War of the Mac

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There’s been a European war going on over the “Mac”. On one side is the multinational fast food chain McDonald’s and on the other is the underdog Irish fast food chain Supermac’s. Over the last ten years, McDonald’s and Supermac’s have been fighting a trademark war over the shared surname prefix “Mac”. And last month, Supermac emerged victorious from a battle by obtaining a partial revocation of McDonald’s Big Mac trademark for chicken sandwiches and restaurant services.

In 1967, McDonald’s introduced the Big Mac—the sandwich made of three buns, two beef patties, cheese, lettuce, pickles, onions, and sauce. As McDonald’s grew, the Big Mac became McDonald’s flagship and signature product. Meanwhile in 1978 Ireland, Pat McDonagh, nicknamed “Supermac” from his Gaelic football days, founded the Supermac’s, a fast-food franchise serving beef burgers, chicken burgers, and fries. In mid 2010s, Supermac’s decided to expand outside the Irish island and applied for EU trademarks but ran into McDonald’s EU trademarks using the surname prefix “Mac”, including the trademark for Big Mac.

Fast-forward to 2017, Supermac’s filed an application for revocation of McDonald’s trademarks, including the Big Mac trademark. Under EU trademark regulations, a trademark must be revoked if the trademark hasn’t been used in the EU for a period of five continuous years. The European justice court distinguished between a trademark for beef sandwiches and chicken sandwiches and found that the only evidence of a Big Mac chicken sandwich was a short lived Grand Big Mac Chicken sold in France in 2016. The European court also found that Big Mac had never been used to reference McDonald’s restaurant. Therefore, the European court of justice partially revoked McDonald’s Big Mac trademark as to ‘chicken sandwiches’, ‘foods prepared from poultry products’, and restaurant services.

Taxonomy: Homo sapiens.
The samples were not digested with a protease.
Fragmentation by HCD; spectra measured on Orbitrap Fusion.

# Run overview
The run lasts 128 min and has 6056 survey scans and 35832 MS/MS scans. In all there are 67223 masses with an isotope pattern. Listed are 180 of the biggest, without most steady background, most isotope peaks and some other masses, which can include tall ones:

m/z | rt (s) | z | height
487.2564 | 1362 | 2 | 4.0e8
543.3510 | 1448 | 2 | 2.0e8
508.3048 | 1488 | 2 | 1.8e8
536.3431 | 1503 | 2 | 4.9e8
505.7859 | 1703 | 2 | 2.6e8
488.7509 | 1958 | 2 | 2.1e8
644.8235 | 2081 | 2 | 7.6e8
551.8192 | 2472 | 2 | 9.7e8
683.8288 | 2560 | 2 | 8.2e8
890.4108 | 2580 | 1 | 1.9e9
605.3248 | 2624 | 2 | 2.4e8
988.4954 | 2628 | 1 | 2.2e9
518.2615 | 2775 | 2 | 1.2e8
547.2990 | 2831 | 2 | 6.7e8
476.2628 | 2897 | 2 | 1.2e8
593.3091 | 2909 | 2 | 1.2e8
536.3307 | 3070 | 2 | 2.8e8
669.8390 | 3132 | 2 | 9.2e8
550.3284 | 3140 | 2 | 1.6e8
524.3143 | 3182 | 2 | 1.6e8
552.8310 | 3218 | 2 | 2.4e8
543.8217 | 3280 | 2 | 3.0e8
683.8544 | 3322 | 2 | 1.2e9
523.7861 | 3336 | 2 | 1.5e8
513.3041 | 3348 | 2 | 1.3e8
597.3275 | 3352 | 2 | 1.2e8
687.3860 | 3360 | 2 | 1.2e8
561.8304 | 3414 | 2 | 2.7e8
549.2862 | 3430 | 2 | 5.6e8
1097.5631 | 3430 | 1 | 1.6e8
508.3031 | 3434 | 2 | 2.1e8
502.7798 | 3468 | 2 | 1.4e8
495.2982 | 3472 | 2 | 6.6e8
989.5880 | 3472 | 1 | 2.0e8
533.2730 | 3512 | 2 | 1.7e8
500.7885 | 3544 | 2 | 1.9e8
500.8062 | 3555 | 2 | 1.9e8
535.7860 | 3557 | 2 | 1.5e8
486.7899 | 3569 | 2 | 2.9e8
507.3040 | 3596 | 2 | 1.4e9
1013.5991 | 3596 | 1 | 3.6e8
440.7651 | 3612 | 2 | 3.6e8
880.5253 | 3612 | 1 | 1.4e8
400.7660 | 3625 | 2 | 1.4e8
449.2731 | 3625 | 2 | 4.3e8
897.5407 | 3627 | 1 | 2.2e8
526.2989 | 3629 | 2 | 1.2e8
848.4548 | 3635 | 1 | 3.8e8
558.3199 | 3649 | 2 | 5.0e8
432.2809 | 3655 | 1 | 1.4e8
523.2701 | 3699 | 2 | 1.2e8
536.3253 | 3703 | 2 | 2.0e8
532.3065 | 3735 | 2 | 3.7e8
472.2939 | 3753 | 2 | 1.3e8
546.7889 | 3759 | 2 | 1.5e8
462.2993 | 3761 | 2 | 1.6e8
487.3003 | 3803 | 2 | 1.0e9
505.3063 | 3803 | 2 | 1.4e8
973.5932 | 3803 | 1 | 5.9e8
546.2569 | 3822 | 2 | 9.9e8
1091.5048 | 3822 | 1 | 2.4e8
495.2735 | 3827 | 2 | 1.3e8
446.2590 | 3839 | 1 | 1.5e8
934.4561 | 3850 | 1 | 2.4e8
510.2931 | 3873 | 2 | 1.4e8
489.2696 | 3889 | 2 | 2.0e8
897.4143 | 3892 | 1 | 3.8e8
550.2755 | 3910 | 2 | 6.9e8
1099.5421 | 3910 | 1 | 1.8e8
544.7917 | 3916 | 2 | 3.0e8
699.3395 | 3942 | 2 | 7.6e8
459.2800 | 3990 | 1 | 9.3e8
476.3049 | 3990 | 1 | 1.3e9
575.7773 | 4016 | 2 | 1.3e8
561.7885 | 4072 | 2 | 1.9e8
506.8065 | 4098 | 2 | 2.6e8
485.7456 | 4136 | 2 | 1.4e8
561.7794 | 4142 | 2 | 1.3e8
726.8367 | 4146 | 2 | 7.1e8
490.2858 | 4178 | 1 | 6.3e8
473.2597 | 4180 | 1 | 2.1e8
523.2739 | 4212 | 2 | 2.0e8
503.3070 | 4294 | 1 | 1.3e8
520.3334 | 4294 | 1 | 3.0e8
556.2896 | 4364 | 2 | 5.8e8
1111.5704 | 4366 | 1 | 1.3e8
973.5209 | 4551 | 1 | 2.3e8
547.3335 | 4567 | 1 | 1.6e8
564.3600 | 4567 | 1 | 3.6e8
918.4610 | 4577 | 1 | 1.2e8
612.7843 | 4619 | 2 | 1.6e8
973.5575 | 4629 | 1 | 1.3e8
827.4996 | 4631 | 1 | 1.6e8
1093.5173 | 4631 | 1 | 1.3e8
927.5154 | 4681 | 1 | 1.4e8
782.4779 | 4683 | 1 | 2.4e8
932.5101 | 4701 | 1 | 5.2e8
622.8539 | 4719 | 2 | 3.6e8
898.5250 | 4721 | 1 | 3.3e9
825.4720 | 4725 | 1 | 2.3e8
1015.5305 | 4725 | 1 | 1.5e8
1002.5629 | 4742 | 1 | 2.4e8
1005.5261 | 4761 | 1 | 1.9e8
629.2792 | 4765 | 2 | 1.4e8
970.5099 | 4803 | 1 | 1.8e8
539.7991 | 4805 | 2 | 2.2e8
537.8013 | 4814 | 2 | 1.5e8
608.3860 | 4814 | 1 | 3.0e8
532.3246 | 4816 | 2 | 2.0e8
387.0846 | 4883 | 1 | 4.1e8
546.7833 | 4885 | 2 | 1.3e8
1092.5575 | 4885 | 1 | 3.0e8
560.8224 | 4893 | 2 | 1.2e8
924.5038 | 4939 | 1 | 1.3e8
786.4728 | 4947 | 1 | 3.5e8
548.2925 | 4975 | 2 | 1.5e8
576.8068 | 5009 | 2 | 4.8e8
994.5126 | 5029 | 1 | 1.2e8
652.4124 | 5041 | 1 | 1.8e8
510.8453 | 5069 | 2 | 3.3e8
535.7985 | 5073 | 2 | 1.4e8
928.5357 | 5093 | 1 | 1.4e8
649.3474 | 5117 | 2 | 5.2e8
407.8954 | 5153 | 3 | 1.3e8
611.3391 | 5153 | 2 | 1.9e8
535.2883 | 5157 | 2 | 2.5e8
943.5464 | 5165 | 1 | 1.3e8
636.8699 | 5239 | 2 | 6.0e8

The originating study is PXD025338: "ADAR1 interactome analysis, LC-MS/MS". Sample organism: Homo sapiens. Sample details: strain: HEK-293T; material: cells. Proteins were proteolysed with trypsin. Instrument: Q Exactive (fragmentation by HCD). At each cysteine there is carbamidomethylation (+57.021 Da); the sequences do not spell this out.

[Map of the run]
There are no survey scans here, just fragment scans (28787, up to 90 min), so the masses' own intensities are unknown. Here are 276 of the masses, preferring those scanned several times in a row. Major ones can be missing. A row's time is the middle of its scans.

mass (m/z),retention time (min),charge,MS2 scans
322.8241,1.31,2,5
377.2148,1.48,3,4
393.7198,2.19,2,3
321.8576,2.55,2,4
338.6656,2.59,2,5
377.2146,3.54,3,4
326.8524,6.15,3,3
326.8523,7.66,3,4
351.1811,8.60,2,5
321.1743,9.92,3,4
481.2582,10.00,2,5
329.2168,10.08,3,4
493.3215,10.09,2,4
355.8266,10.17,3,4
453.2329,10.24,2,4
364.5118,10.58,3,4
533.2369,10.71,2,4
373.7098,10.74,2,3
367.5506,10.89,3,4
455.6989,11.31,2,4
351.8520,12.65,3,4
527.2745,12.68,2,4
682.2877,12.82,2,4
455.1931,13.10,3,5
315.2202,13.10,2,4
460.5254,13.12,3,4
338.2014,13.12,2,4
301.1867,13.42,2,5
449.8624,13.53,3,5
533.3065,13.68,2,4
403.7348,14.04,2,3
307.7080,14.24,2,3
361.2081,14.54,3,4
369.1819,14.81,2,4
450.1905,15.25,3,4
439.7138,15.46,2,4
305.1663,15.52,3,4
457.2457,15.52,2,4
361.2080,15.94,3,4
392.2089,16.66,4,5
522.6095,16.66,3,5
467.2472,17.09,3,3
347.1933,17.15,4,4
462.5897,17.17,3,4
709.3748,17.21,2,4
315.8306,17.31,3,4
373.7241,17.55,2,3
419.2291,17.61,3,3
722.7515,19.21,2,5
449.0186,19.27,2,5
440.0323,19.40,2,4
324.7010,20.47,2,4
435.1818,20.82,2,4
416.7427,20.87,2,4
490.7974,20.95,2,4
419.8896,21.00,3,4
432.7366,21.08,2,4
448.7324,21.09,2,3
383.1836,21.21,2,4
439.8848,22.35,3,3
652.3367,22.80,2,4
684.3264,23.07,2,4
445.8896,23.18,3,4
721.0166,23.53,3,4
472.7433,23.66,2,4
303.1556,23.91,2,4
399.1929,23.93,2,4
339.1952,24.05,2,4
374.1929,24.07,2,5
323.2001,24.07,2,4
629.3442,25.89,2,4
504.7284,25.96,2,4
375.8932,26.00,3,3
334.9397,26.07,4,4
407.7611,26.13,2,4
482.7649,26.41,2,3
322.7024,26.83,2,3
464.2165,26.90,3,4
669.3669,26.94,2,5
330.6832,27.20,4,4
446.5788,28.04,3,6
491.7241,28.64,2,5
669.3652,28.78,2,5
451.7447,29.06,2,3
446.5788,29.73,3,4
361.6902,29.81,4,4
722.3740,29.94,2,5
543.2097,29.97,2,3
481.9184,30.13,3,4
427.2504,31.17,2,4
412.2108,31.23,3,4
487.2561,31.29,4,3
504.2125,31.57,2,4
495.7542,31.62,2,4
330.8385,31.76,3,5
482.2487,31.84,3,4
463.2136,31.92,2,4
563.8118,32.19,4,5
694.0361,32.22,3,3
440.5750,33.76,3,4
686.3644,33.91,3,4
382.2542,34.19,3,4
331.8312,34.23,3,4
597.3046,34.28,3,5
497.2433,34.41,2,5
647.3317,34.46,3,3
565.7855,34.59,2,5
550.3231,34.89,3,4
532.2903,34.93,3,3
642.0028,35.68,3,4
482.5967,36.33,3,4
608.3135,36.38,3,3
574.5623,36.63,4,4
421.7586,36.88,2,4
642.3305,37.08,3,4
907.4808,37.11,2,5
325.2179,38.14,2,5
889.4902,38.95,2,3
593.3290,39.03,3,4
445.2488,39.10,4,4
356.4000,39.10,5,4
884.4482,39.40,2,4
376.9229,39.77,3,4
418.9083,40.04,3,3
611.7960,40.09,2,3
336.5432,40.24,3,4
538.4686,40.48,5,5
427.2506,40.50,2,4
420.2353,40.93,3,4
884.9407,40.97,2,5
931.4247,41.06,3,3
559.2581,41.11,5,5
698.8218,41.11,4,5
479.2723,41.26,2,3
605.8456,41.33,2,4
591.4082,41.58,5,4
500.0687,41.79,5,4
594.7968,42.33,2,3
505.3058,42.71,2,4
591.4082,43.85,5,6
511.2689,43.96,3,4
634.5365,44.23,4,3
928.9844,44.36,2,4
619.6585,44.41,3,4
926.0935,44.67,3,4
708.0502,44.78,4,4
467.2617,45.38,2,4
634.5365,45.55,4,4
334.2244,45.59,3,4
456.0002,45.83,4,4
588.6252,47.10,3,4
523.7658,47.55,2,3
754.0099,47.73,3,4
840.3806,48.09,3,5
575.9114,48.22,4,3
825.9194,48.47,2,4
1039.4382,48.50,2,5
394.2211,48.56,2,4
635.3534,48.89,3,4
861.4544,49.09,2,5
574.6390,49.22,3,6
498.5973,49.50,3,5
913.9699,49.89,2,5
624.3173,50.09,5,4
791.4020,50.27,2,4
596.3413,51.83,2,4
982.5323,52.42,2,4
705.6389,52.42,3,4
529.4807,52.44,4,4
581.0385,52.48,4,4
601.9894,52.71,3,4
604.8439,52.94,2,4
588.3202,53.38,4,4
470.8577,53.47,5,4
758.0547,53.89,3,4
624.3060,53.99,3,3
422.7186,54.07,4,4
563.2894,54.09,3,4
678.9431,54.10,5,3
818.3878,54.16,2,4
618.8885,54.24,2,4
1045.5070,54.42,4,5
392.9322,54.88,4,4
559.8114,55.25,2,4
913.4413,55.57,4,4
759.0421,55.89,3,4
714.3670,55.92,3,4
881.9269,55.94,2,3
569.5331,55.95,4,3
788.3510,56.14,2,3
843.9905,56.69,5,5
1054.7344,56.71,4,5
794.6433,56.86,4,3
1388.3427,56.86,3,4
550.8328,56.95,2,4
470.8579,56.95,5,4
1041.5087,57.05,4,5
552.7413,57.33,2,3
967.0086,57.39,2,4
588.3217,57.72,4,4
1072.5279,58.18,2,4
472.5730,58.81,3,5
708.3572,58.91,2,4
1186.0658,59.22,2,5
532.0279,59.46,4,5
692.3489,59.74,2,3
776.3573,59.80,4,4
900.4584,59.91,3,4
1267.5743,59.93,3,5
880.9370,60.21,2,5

The takeaway is that business strategy and trademark strategy goes hand in hand. McDonald’s trademark strategy was to use their Big Mac trademark registration to stop the expansion of Supermac’s restaurants, but their business strategy could not back up the Big Mac trademark with actual use for restaurants. This created a gap between business and trademark which Supermac’s was able to exploit by successfully challenging the Big Mac trademark. Therefore, when looking to make expansive trademark registrations, a business owner must make sure that the business matches what’s in the trademark, especially when asserting the registration against a competitor. Otherwise, the trademark and the strategy can be vulnerable to challenge.

As the law continues to evolve on these matters, please note that this article is current as of date and time of publication and may not reflect subsequent developments. The content and interpretation of the issues addressed herein is subject to change. Cole Schotz P.C. disclaims any and all liability with respect to actions taken or not taken based on any or all of the contents of this publication to the fullest extent permitted by law. This is for general informational purposes and does not constitute legal advice or create an attorney-client relationship. Do not act or refrain from acting upon the information contained in this publication without obtaining legal, financial and tax advice. For further information, please do not hesitate to reach out to your firm contact or to any of the attorneys listed in this publication.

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